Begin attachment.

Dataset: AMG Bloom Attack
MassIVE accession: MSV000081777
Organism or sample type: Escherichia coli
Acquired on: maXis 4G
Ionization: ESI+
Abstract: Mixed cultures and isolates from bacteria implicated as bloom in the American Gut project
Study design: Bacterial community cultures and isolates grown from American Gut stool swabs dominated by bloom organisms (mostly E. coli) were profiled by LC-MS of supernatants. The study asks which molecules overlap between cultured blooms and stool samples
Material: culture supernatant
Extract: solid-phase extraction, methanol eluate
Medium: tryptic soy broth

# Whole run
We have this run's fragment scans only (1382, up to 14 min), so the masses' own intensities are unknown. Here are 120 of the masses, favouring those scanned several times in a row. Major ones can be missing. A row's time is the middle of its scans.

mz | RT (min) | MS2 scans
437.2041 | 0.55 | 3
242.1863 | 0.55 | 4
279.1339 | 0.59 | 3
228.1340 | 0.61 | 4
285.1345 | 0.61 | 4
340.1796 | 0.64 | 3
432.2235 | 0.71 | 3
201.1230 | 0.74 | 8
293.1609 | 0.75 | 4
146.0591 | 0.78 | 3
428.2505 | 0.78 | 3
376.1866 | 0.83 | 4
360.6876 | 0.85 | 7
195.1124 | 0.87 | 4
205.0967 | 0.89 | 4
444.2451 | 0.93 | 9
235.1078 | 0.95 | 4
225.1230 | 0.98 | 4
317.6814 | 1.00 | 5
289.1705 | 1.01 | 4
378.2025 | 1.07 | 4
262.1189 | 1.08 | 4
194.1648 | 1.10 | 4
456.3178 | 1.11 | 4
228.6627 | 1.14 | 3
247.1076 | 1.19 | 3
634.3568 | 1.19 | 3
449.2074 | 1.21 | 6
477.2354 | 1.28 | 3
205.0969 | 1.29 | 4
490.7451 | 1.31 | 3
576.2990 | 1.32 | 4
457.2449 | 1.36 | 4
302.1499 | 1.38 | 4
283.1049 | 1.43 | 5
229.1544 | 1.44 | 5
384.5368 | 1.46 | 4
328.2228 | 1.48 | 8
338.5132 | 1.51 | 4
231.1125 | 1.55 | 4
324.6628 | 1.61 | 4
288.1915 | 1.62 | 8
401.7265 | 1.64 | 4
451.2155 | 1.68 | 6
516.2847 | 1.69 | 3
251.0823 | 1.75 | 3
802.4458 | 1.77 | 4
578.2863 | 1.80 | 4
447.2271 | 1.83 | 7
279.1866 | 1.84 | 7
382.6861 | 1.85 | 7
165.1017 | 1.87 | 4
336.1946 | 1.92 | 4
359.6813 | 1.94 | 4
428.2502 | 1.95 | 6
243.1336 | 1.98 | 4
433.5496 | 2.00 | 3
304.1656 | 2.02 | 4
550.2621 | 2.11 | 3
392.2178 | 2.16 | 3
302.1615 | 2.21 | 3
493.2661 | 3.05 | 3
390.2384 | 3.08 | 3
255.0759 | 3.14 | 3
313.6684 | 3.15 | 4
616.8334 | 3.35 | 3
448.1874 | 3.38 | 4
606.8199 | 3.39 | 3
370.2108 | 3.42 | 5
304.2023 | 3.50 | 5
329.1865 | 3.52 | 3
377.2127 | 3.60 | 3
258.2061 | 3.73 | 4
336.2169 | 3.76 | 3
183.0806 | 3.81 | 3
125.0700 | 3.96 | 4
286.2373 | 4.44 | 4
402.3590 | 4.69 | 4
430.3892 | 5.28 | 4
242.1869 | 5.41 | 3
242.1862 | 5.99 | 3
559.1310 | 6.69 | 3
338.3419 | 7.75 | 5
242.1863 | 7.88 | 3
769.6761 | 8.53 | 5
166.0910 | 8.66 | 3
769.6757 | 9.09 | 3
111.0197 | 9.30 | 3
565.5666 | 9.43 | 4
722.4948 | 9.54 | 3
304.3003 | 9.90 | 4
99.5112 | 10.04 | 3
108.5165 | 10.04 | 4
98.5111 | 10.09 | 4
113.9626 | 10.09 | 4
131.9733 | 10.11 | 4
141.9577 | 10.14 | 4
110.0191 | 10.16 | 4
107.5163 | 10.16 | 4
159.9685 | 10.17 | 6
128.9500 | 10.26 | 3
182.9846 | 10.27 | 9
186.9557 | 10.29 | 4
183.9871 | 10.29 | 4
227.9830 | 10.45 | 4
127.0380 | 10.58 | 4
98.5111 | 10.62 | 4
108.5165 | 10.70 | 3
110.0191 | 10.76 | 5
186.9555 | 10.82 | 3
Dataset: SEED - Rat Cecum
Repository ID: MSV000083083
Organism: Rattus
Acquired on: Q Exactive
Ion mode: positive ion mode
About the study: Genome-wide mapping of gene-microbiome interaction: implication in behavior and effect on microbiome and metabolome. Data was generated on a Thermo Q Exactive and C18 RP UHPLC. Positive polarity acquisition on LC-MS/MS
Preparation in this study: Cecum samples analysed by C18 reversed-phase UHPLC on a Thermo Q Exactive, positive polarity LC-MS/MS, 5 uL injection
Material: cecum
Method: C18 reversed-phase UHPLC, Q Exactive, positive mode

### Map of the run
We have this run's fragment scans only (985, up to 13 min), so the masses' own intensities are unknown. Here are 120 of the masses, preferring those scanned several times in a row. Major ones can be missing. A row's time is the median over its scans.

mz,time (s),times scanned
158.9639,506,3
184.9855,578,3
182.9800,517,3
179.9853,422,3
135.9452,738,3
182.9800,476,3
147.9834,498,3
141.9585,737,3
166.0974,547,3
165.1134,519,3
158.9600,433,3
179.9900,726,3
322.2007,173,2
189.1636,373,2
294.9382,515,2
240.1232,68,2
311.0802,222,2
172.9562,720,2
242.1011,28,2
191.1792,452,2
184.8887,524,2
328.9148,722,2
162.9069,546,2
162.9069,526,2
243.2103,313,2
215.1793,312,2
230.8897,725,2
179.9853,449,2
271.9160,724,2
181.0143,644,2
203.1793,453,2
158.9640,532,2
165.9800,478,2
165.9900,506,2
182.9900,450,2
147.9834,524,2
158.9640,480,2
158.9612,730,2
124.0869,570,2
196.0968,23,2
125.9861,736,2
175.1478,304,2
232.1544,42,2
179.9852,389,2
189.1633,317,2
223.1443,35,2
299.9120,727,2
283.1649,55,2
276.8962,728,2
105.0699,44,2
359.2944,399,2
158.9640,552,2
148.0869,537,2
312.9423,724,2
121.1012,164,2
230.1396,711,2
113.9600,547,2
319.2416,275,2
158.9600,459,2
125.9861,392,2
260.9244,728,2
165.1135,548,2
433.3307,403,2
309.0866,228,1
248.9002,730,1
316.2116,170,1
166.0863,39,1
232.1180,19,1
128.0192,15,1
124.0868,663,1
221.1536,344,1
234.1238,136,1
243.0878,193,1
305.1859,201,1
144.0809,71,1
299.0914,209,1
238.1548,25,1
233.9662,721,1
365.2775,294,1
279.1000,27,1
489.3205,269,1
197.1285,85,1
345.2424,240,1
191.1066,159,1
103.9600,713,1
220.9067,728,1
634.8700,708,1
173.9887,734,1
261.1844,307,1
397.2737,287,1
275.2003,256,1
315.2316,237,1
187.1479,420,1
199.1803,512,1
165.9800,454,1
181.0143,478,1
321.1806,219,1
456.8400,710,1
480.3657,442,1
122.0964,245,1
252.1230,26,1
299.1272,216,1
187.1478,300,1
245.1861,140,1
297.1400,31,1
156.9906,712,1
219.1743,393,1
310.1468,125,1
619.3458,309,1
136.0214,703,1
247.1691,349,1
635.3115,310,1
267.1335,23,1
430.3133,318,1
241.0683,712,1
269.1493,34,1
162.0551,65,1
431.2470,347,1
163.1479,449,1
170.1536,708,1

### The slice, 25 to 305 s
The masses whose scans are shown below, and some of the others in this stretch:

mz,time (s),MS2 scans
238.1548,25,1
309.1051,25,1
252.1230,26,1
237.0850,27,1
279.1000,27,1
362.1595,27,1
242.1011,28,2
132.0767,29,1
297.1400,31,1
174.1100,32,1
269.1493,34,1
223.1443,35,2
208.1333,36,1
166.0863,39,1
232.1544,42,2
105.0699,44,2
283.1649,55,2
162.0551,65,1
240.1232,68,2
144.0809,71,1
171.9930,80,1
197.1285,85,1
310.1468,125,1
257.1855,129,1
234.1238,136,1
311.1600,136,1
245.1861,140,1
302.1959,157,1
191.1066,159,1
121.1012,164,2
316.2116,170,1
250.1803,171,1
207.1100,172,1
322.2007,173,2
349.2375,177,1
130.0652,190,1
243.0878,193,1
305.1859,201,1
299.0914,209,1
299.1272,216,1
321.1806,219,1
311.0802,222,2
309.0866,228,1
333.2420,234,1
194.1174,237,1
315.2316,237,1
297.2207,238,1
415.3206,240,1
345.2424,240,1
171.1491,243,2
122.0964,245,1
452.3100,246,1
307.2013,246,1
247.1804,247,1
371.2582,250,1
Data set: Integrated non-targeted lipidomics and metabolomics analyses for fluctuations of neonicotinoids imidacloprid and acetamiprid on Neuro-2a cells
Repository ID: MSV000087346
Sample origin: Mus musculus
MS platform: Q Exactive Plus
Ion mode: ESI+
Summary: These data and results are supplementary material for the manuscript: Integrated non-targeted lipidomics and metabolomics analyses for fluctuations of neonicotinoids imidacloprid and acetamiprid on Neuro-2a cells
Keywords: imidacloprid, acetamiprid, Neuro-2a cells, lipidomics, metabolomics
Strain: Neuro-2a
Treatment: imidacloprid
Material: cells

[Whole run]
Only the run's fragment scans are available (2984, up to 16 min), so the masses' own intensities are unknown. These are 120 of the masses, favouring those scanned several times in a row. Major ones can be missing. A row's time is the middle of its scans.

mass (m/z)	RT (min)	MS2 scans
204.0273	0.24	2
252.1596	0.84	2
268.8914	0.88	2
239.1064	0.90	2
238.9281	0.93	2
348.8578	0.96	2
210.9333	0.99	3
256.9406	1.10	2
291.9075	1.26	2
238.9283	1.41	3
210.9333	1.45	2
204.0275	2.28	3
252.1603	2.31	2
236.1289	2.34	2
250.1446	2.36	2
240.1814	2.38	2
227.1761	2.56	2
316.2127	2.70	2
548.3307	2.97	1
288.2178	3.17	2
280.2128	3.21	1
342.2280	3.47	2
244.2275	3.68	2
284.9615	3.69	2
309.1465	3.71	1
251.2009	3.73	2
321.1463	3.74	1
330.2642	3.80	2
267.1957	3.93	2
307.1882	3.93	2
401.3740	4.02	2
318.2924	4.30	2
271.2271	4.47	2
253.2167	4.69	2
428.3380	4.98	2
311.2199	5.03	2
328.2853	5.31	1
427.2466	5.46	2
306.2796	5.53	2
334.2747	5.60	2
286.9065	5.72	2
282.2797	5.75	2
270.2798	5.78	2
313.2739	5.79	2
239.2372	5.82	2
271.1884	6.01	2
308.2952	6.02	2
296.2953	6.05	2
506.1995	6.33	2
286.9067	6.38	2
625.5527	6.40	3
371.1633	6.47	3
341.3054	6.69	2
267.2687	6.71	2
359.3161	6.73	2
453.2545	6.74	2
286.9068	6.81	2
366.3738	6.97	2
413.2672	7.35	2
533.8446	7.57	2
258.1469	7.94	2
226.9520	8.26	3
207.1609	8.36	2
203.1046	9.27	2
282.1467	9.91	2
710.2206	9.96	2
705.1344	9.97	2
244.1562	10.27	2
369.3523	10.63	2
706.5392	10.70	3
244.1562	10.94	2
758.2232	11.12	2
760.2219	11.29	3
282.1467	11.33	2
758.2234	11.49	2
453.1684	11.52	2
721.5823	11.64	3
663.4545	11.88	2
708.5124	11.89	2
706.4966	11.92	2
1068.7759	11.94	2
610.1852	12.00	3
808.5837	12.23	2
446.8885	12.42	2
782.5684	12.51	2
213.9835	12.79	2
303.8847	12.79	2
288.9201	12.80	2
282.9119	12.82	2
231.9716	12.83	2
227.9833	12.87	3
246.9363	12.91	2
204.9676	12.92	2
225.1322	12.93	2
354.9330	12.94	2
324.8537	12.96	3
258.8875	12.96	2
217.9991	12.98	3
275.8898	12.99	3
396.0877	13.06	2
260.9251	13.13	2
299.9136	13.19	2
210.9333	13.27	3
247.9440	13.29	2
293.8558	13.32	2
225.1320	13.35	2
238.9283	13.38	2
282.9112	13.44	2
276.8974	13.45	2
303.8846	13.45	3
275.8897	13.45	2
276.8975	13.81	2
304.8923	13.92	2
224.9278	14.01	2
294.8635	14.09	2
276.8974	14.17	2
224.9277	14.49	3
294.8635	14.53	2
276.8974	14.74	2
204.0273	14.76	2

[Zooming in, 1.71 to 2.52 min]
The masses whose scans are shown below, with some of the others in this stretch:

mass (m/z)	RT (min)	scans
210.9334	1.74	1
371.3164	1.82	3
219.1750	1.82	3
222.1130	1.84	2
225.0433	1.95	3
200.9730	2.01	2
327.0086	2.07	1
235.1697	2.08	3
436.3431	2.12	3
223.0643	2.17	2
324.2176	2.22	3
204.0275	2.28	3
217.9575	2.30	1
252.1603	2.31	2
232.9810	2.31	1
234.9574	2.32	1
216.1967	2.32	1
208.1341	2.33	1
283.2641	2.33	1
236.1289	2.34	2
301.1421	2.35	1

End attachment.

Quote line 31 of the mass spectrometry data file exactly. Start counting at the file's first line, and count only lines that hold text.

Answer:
225.1230 | 0.98 | 4